The former Belgian top cyclist Johan Museeuw once stated: “Crashing is part of cycling as crying is part of love.” Indeed, probably every elite cyclist has experienced in-race crashes that put him or her in the hospital. But recently, things seem to have become much worse. In the past two years, many prestigious elite races have been stained by serious crashes between riders and in-race motorcycles. The tragic culmination so far of these crashes was reached on 27 March 2016, when Belgian rider Antoine Demoitié got hit by a motorcycle in the race Gent-Wevelgem and died later in hospital due to his injuries. Later, on 28 May 2016, 19 cyclists were involved in a major crash with two motorcycles, which put Belgian rider Stig Broeckx in hospital in a coma.
The many crashes made us decide to investigate the aerodynamic effects of motorcycles riding in the vicinity of cyclists. Cycling races contain a multitude of motorcycles, which can be neutral support motor cycles, race officers, doctor and police or press motorcycles, where the latter can be camera, sound or photographer’s motorcycles. The press motorcycles are allowed to maneuver in the proximity of the cyclists when their passengers are filming or recording what is only forbidden in the last 500 m of the race (UCI 2016). For individual time trials, following vehicles (which can be cars or motorcycles) are requested to follow at least 10 m behind the riders (UCI 2016). However, this rule is not strictly enforced and especially press motorcycles often ride much closer to the cyclists.
To quantify the influence of these following vehicles, we performed a series of CFD simulations for different configurations of a motorcycle and a cyclist. We focused on a cyclist in time trial position at typical time trial speed of 54 km/h, because the aerodynamic benefits — if relevant — will be more decisive in time trials. The CFD simulations were done at Eindhoven University of Technology in the Netherlands with the ANSYS code. They were successfully validated with wind-tunnel measurements at the University of Liege in Belgium.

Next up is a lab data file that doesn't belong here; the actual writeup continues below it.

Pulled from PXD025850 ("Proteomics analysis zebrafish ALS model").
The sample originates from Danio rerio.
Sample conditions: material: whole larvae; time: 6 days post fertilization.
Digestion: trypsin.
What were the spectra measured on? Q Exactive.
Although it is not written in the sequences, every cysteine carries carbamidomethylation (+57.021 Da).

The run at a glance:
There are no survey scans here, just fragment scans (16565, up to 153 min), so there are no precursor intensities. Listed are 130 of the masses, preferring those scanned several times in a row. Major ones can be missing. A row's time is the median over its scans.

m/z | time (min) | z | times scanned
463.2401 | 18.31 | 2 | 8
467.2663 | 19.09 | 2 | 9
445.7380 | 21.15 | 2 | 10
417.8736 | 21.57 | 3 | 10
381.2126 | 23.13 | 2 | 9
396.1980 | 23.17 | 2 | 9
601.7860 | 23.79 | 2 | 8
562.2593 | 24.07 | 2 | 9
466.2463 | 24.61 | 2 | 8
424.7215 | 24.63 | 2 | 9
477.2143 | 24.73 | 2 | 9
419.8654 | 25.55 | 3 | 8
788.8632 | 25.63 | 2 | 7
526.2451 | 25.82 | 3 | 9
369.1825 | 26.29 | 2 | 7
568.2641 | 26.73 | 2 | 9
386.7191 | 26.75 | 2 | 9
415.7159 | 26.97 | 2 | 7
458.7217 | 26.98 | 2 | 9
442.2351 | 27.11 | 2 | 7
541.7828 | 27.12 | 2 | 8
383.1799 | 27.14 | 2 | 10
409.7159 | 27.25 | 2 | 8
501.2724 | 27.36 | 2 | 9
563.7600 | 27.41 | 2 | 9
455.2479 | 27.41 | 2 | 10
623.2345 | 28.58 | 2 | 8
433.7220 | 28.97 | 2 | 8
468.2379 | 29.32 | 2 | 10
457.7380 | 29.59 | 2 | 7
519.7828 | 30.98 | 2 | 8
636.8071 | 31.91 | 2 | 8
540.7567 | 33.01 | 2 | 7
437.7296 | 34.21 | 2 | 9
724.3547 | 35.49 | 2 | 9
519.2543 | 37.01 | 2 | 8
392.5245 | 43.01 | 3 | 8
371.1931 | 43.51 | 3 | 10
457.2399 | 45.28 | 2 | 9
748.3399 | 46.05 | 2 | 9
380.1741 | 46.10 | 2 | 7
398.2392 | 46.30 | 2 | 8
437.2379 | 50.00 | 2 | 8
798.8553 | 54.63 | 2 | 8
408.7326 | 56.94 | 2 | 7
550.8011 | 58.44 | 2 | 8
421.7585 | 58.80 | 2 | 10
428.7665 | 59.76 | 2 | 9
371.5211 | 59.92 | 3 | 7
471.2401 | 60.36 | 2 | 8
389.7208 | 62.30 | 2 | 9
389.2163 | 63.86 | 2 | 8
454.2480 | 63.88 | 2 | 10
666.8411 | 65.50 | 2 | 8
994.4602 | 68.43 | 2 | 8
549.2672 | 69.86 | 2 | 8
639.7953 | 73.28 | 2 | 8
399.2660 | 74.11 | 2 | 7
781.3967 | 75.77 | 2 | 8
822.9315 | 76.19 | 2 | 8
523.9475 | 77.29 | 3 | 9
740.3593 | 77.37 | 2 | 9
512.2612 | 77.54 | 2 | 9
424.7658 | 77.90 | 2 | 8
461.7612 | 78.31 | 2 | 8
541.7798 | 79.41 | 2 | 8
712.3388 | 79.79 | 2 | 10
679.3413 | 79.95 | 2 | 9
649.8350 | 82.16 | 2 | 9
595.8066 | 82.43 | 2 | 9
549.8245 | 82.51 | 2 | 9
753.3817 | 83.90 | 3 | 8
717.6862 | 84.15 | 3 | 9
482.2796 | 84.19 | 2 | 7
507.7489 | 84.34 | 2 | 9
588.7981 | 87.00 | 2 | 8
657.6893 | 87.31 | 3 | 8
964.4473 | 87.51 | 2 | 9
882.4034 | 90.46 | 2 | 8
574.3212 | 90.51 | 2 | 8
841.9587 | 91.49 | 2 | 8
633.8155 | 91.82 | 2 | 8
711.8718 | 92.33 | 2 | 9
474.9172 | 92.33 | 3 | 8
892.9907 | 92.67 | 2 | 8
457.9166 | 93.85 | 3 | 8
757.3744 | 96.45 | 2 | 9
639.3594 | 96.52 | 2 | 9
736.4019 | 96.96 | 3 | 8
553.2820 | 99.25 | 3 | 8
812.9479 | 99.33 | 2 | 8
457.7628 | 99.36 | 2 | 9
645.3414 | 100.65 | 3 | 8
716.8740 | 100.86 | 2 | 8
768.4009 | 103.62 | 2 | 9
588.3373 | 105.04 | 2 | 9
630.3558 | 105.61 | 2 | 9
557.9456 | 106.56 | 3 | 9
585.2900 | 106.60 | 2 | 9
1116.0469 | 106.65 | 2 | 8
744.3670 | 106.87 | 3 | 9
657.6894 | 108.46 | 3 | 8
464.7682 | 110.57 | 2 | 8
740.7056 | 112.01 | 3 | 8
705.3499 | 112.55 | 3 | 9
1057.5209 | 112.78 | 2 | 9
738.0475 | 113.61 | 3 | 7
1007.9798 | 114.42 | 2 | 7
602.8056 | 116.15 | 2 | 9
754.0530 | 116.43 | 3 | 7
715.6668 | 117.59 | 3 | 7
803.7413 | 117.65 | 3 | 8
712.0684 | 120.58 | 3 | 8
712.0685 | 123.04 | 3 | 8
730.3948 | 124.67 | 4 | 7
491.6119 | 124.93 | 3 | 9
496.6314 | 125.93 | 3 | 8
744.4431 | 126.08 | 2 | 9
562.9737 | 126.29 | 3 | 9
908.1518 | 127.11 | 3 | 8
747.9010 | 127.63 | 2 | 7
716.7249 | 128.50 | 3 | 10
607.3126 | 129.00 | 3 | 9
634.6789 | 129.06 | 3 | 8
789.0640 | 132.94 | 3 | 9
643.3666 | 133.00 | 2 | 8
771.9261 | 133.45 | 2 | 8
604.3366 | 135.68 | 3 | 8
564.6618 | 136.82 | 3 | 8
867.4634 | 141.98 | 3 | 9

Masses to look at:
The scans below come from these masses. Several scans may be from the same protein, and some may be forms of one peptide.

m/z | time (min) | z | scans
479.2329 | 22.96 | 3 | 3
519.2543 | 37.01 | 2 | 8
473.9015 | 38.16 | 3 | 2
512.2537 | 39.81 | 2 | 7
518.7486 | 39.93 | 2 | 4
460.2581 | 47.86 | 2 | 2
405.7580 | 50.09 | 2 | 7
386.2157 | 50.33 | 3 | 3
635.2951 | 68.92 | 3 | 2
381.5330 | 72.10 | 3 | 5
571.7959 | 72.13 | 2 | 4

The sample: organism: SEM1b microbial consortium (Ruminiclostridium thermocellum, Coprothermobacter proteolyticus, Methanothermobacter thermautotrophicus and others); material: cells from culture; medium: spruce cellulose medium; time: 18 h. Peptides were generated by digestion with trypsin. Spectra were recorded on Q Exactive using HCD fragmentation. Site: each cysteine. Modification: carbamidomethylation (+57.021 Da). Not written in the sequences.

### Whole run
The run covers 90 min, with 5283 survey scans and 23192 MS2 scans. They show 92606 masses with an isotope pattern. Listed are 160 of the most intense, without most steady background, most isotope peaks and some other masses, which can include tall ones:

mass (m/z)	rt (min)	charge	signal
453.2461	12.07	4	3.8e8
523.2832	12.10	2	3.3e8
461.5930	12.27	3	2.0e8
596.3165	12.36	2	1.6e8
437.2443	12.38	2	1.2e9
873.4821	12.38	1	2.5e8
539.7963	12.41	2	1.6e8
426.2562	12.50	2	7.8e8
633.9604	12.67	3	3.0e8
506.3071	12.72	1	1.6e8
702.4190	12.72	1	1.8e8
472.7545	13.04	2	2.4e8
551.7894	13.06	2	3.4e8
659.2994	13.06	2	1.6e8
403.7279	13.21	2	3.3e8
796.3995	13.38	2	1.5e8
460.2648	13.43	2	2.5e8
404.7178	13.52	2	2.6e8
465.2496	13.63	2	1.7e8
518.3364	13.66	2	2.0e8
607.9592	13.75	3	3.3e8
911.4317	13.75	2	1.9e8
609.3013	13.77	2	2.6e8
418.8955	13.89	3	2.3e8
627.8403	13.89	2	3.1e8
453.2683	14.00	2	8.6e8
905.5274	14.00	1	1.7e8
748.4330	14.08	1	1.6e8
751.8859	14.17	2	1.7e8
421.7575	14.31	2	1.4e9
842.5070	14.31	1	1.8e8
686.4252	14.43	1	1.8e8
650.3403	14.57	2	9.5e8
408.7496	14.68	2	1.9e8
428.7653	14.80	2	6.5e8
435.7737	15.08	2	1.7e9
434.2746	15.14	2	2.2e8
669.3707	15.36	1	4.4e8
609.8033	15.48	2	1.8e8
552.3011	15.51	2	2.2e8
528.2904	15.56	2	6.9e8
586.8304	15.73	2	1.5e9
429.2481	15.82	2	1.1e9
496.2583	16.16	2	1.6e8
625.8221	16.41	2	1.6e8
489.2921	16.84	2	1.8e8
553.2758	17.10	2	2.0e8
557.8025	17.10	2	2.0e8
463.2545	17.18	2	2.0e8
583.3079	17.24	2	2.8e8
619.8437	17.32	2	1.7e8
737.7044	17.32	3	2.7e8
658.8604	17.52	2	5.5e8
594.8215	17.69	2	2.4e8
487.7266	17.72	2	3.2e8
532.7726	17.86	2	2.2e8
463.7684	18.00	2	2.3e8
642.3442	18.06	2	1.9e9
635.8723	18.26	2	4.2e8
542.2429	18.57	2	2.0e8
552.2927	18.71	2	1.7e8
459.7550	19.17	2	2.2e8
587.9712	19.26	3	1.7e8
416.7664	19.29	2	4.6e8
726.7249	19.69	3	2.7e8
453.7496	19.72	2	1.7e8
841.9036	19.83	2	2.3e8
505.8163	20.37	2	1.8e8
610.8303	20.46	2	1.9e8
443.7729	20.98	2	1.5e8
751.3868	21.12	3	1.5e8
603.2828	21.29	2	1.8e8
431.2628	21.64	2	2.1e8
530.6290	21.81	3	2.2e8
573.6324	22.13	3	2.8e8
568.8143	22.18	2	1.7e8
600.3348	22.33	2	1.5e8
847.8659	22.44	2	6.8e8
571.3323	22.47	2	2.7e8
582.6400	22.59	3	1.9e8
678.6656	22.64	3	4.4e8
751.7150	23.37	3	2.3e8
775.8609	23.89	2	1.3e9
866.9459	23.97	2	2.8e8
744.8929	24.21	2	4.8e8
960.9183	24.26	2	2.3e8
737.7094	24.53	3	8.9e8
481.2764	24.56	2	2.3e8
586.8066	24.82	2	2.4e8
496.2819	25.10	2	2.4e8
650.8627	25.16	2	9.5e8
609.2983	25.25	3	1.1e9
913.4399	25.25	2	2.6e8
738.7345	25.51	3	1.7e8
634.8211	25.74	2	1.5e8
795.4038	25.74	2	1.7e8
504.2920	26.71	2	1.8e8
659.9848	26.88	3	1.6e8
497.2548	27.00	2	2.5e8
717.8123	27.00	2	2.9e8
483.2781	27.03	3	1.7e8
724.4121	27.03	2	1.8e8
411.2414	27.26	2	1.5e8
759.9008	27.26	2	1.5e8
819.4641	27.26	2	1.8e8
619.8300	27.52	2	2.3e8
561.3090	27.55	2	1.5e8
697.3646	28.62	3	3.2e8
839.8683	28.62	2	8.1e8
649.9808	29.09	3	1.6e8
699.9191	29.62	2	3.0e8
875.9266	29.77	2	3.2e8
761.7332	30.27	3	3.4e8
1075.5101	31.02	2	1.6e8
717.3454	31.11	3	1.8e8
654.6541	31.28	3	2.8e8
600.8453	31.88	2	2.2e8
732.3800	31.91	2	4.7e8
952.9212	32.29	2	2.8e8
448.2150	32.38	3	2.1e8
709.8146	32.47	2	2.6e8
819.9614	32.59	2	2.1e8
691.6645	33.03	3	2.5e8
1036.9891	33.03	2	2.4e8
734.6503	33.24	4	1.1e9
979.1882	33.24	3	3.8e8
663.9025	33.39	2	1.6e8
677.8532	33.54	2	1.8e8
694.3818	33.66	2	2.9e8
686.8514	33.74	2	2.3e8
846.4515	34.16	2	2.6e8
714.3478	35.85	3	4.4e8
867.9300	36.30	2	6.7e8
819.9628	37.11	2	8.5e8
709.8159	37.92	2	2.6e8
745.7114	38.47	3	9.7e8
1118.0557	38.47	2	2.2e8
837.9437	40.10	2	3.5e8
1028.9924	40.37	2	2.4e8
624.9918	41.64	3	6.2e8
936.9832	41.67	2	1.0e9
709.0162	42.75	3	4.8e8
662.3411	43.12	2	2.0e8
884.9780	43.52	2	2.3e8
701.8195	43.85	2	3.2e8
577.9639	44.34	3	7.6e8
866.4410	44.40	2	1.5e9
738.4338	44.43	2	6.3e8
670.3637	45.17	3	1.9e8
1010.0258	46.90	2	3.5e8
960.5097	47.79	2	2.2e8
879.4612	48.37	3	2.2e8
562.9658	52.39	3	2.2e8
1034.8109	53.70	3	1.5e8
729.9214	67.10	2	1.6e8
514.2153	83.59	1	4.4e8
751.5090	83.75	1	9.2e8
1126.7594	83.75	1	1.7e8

The aerodynamic benefit is of course a function of the distance between cyclist and motorcycle, and of the number of motorcycles following the cyclist. The drag reduction goes up to 8.7% for a single trailing motorcycle and to 13.9% for three trailing motorcycles at a short distance behind the cyclist. This could translate to a time reduction of more than 100 s on a 50 km time trial.
To answer the question stated in the title: no, it is not needed to ban motorcycles from cycling races, but it seems urgently needed to enforce a minimum distance between the motorcycles and the riders, not only to avoid unwanted aerodynamic benefits, but also to avoid further accidents. We call upon the International Cycling Union to take action before the start of the Tour de France by issuing a set of safety regulations for motorcycles.
Please join me on June 29 for the Cycling webinar from the Sports Webinar Series during which I will review these results in much more details. I will also reveal some new and yet unpublished findings.